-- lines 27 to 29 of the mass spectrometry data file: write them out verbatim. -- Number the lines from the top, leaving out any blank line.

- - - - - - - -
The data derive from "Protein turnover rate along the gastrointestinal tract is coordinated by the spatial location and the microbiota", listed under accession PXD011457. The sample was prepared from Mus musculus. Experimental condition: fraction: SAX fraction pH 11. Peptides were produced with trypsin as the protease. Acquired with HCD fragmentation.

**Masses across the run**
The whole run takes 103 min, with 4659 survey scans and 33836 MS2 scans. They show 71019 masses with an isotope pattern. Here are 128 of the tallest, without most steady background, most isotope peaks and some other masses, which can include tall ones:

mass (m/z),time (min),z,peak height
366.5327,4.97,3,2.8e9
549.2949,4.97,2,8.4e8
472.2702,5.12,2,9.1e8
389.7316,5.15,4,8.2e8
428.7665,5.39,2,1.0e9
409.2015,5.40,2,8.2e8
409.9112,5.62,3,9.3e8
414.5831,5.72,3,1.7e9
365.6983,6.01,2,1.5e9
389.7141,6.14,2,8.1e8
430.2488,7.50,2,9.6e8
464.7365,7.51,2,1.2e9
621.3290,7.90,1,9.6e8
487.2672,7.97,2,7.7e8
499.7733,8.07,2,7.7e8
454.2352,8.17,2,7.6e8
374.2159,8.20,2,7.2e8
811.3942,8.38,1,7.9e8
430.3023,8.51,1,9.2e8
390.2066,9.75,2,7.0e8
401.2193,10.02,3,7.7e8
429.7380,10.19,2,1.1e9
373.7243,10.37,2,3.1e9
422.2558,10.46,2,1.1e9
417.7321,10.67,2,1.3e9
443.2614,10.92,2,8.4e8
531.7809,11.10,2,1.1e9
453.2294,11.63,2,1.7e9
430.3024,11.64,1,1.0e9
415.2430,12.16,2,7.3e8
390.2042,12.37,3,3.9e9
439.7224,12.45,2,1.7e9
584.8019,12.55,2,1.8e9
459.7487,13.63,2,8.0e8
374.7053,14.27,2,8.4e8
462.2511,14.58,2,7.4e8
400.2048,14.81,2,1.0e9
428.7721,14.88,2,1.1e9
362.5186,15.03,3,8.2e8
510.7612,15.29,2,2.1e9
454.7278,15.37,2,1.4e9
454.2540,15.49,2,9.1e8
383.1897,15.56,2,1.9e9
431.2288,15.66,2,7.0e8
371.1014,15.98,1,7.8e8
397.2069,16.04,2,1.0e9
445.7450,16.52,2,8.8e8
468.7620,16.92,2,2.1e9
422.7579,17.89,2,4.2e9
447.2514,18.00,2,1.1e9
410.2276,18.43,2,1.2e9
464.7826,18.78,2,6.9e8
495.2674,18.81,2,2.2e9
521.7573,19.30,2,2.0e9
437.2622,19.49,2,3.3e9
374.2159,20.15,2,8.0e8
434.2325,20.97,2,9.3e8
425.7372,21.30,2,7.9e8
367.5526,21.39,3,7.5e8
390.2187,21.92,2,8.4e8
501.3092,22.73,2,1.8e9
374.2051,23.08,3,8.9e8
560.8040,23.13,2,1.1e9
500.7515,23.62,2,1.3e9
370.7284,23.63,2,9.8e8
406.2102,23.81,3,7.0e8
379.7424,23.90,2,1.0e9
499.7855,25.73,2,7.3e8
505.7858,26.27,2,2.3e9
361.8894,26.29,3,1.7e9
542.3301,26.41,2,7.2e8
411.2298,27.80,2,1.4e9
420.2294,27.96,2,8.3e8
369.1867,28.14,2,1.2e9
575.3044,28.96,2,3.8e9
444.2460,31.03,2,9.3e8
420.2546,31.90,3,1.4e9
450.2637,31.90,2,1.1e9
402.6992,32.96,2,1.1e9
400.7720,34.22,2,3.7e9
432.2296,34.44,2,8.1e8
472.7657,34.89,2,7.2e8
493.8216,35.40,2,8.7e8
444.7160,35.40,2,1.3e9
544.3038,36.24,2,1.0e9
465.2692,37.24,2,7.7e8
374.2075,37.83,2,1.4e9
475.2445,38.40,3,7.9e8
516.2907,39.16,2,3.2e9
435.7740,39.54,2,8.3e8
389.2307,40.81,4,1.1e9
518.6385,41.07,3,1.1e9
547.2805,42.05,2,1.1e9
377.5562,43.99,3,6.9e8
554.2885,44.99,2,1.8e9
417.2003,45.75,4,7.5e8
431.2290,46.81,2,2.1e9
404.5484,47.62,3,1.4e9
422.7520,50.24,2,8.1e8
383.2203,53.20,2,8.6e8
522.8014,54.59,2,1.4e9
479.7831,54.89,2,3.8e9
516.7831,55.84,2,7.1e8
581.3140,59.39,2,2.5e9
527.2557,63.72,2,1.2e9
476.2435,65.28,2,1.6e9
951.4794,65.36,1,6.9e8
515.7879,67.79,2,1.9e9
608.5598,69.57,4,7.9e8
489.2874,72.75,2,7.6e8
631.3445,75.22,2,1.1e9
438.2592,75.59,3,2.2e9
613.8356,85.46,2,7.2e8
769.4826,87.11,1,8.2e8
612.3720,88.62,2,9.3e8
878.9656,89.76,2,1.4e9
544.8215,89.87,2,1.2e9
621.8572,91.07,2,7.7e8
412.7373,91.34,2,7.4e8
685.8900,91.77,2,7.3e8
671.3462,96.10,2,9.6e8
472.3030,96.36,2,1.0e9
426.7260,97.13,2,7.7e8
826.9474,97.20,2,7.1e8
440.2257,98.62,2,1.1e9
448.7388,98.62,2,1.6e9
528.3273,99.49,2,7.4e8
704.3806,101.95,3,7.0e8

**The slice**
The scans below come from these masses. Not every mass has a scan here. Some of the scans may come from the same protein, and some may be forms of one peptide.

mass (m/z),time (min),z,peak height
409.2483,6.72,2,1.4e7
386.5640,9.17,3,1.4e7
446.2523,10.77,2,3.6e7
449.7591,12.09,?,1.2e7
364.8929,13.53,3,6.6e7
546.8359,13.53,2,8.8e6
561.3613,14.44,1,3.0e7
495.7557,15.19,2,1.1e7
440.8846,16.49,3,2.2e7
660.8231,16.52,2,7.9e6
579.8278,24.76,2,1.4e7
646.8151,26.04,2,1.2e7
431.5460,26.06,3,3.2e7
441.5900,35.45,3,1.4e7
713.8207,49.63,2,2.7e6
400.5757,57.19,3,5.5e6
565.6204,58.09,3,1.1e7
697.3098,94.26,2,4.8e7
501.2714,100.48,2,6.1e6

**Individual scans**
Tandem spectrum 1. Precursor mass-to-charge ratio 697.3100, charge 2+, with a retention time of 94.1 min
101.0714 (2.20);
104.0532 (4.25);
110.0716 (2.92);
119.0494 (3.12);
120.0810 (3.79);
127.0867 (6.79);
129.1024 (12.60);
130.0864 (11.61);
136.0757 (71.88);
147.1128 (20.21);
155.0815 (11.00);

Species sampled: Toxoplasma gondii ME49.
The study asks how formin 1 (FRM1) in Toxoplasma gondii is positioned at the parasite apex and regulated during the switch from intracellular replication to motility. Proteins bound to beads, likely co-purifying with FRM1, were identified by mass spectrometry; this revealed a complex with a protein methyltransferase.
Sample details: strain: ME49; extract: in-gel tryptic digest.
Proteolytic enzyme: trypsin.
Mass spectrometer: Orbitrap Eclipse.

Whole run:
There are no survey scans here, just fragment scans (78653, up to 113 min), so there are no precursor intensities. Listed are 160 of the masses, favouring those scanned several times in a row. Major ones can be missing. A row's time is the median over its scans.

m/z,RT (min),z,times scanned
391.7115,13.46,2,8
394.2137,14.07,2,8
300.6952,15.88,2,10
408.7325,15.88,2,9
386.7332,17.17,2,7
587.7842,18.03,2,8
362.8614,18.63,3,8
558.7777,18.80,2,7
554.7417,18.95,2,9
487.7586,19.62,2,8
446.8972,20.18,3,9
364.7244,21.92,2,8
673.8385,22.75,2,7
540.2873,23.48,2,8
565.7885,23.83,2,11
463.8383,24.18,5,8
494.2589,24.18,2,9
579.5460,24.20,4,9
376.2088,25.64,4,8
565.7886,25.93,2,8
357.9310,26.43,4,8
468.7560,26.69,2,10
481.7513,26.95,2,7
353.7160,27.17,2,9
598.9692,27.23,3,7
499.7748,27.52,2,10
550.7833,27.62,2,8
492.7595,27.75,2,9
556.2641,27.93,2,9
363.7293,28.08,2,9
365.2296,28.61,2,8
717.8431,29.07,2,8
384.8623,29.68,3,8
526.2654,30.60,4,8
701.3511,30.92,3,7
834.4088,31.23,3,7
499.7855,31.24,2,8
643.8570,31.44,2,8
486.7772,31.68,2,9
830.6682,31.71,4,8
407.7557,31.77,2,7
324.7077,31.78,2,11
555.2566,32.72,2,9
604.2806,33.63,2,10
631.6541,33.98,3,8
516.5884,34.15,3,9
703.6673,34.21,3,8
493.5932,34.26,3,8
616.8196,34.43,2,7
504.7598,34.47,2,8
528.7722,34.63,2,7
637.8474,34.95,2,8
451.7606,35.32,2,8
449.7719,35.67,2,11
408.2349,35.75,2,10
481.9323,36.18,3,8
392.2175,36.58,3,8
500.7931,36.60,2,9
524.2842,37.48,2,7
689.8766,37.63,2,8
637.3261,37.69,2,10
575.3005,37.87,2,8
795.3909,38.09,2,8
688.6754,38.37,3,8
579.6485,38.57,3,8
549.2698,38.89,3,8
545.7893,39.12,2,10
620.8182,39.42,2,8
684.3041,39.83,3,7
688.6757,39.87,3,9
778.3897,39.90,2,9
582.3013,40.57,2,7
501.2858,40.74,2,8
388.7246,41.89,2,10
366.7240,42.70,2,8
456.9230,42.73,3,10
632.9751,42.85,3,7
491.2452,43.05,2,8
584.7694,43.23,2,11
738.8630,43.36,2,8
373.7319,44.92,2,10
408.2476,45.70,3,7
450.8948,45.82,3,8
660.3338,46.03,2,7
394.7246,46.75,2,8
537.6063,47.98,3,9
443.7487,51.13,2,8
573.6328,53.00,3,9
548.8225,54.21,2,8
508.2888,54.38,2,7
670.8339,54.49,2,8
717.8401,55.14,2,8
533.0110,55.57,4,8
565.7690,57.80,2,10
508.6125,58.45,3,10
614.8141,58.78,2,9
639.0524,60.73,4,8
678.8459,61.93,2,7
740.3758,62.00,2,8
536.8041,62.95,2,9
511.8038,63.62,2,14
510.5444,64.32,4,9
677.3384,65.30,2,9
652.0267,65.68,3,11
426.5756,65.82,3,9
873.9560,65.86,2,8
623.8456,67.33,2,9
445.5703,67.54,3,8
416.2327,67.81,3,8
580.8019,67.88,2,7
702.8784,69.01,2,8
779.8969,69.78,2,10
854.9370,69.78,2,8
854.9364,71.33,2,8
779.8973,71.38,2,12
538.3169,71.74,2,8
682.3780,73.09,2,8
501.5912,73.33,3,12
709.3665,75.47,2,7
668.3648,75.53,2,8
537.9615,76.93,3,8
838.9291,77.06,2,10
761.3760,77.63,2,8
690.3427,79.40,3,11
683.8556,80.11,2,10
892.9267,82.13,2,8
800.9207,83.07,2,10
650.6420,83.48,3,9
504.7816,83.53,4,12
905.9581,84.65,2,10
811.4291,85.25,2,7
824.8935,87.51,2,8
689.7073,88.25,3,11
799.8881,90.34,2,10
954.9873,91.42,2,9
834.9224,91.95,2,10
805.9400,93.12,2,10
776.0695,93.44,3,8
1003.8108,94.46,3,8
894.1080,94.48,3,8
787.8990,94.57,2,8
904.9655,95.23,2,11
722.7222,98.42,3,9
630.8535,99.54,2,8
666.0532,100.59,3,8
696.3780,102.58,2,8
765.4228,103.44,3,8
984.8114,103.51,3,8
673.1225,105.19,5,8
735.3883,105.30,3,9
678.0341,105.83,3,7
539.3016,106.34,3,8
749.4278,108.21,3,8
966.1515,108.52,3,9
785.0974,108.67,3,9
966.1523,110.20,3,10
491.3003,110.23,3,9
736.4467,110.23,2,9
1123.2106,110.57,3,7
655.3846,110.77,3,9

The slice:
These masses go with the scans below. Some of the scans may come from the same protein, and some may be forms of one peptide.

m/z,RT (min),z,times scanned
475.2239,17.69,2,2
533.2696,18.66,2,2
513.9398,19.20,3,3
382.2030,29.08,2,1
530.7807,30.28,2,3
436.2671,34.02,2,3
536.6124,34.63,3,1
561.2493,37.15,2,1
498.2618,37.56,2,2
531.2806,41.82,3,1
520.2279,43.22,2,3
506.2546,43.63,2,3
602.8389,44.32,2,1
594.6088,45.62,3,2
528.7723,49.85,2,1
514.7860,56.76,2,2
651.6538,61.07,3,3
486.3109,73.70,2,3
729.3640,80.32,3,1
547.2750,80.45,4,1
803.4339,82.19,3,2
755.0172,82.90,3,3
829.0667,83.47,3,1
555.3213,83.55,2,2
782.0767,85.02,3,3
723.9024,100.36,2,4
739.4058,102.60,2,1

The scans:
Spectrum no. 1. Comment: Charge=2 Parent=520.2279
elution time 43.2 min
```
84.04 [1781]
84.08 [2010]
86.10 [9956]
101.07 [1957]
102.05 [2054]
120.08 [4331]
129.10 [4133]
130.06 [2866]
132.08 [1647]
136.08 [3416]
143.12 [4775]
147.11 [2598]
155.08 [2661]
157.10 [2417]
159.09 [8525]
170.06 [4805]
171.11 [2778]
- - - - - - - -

373.7243,10.37,2,3.1e9
422.2558,10.46,2,1.1e9
417.7321,10.67,2,1.3e9